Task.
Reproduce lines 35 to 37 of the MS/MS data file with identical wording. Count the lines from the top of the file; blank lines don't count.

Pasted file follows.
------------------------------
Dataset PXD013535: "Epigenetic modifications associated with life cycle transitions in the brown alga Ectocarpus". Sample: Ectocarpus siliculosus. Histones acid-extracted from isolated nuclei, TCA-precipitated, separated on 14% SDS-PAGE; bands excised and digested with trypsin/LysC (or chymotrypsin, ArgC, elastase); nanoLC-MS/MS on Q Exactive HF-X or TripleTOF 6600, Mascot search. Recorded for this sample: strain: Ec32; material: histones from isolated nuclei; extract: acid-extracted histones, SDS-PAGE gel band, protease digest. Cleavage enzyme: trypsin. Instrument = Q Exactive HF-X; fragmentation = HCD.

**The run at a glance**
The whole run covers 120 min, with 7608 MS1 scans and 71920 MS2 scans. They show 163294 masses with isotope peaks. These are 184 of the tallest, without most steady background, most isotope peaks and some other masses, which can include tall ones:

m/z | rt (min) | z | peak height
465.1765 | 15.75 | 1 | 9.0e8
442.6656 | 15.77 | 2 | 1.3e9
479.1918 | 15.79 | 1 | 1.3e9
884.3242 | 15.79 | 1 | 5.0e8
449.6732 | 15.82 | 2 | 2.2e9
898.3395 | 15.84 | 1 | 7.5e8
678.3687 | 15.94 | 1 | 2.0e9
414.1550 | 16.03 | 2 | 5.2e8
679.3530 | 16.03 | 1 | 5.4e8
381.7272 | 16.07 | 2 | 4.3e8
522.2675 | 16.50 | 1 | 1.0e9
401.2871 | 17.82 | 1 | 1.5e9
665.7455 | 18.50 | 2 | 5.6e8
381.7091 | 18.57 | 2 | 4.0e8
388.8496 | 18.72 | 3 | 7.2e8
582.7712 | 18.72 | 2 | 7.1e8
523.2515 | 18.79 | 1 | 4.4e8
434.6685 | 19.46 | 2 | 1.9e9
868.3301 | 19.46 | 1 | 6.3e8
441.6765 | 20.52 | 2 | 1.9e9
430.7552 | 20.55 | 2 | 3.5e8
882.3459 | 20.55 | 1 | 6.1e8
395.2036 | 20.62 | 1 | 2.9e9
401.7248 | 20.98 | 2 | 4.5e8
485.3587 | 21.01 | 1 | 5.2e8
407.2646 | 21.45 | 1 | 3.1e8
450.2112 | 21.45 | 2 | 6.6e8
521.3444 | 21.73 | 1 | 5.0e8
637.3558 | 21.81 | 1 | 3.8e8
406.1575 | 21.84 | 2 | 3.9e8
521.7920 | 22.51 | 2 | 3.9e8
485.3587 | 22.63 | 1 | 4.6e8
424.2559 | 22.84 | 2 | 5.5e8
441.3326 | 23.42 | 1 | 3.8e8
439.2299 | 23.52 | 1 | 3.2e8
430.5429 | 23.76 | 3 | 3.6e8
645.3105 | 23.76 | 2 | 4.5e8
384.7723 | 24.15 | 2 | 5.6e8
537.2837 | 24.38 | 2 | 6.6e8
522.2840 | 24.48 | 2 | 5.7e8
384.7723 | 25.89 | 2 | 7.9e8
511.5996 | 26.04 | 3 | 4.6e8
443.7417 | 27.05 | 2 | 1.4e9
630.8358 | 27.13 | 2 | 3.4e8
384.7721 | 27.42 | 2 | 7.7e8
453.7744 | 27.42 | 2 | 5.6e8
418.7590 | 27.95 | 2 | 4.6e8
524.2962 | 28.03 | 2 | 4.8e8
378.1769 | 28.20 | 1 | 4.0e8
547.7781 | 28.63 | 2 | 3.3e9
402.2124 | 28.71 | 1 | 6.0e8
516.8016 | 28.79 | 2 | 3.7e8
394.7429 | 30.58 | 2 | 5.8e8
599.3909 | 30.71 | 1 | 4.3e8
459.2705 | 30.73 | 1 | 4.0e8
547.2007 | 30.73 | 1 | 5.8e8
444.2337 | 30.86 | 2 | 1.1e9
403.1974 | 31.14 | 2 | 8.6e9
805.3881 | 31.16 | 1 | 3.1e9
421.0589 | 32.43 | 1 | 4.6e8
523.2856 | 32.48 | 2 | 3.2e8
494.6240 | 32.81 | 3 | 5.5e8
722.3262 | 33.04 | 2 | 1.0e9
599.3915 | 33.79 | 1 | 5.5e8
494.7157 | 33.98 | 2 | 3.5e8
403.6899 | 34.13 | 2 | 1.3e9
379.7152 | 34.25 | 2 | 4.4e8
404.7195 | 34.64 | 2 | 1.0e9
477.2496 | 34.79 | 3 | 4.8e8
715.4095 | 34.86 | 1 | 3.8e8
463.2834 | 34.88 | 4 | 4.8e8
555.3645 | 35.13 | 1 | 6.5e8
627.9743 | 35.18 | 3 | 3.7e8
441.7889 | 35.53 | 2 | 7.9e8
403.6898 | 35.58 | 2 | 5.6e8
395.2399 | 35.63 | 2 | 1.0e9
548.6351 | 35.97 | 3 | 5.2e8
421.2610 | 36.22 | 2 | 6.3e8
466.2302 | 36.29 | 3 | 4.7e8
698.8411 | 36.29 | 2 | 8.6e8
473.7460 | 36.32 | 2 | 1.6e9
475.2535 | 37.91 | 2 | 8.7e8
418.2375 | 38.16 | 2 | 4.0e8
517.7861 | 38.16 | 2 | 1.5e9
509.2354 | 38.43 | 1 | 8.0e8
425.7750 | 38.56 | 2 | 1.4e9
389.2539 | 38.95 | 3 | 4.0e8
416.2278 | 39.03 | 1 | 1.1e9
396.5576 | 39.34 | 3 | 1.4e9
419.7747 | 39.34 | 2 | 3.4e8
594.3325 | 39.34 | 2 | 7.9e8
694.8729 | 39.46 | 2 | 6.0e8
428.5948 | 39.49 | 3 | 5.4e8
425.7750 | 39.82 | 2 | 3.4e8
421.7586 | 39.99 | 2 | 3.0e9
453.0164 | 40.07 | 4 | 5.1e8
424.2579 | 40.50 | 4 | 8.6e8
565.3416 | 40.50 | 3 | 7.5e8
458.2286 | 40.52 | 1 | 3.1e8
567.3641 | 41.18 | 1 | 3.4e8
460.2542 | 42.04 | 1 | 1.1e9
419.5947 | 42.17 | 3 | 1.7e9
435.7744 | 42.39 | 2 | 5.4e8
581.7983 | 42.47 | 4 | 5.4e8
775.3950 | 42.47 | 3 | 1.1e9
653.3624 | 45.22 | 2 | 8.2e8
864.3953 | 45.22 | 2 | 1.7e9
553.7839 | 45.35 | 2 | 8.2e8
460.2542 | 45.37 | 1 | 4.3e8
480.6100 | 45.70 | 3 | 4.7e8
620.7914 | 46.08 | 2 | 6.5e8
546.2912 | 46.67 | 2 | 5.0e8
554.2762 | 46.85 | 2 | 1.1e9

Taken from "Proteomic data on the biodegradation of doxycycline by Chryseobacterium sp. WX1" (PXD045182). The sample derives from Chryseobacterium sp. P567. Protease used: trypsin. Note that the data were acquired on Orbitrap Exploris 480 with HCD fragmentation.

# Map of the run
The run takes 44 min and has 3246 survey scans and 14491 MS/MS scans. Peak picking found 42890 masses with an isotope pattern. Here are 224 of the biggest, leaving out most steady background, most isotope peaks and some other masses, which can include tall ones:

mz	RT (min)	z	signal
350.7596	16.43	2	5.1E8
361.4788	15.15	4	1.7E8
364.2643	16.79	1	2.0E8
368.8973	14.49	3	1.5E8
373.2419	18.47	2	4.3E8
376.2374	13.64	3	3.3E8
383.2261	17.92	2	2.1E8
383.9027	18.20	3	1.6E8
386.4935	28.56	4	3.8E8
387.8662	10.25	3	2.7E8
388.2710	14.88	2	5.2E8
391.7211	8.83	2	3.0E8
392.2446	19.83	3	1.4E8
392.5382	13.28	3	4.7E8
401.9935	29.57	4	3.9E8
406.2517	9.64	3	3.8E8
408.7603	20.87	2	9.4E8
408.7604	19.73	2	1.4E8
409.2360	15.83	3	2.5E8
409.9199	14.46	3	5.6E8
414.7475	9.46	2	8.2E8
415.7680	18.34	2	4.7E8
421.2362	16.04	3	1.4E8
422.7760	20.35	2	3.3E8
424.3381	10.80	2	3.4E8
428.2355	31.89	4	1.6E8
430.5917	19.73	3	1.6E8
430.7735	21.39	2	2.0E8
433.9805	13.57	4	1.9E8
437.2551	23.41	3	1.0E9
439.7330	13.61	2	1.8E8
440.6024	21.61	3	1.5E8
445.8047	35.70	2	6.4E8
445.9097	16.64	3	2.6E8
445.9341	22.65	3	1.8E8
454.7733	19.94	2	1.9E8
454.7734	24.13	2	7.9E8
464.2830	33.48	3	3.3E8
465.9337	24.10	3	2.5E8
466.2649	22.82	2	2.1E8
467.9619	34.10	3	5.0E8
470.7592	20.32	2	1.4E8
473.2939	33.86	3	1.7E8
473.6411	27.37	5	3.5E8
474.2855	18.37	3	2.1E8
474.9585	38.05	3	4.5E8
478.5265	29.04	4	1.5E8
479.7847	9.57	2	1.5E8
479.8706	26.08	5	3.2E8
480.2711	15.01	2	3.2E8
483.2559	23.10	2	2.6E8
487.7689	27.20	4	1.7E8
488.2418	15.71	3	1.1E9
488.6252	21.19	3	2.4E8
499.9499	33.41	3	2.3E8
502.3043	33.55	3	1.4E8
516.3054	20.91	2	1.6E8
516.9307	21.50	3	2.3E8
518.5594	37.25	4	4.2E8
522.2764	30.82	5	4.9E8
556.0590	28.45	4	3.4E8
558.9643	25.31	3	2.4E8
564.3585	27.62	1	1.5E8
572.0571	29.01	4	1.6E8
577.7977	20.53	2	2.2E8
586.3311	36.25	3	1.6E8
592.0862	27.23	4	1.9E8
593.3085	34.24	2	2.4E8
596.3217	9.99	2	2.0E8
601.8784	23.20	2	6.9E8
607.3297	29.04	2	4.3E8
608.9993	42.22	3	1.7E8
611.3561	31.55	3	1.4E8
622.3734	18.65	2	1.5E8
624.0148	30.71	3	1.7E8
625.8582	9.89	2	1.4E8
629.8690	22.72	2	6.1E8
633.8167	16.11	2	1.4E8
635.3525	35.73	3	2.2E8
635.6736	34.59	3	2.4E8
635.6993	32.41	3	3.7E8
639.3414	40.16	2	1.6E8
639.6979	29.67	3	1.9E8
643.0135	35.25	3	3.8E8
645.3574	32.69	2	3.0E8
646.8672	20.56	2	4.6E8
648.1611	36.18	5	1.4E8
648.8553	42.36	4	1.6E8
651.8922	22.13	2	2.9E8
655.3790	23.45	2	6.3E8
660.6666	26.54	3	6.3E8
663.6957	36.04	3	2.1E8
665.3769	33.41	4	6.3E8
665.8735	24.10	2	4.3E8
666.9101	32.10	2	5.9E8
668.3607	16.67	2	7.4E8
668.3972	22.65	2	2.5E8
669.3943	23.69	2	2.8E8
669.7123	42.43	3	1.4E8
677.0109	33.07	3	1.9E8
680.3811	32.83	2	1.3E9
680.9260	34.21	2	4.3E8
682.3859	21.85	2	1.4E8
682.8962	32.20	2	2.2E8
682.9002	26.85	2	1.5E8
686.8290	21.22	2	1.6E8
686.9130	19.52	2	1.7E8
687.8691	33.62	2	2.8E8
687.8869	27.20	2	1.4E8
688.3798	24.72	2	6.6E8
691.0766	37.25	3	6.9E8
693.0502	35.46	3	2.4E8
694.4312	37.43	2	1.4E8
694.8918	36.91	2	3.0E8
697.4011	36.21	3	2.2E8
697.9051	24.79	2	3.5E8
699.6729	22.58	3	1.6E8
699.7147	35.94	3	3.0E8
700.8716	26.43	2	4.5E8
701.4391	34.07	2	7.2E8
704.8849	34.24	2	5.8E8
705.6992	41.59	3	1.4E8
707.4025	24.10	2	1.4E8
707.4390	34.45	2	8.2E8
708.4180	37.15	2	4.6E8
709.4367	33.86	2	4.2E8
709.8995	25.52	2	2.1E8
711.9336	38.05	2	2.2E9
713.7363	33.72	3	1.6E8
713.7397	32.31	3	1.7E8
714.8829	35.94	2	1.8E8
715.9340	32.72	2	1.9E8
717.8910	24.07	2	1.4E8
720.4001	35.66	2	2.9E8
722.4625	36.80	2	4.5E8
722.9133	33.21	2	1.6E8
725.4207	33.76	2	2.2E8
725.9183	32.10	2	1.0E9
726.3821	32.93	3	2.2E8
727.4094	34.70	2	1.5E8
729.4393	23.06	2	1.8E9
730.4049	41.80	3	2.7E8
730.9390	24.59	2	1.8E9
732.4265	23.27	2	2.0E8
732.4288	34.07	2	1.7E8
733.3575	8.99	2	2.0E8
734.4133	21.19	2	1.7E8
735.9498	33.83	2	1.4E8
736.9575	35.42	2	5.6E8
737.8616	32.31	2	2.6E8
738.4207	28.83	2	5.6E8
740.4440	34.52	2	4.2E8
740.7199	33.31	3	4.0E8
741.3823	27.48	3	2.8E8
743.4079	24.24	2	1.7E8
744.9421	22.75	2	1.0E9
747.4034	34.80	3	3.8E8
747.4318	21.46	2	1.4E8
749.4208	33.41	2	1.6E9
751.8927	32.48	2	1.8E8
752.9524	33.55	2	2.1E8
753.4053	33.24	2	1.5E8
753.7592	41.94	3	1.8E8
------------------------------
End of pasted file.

521.7920 | 22.51 | 2 | 3.9e8
485.3587 | 22.63 | 1 | 4.6e8
424.2559 | 22.84 | 2 | 5.5e8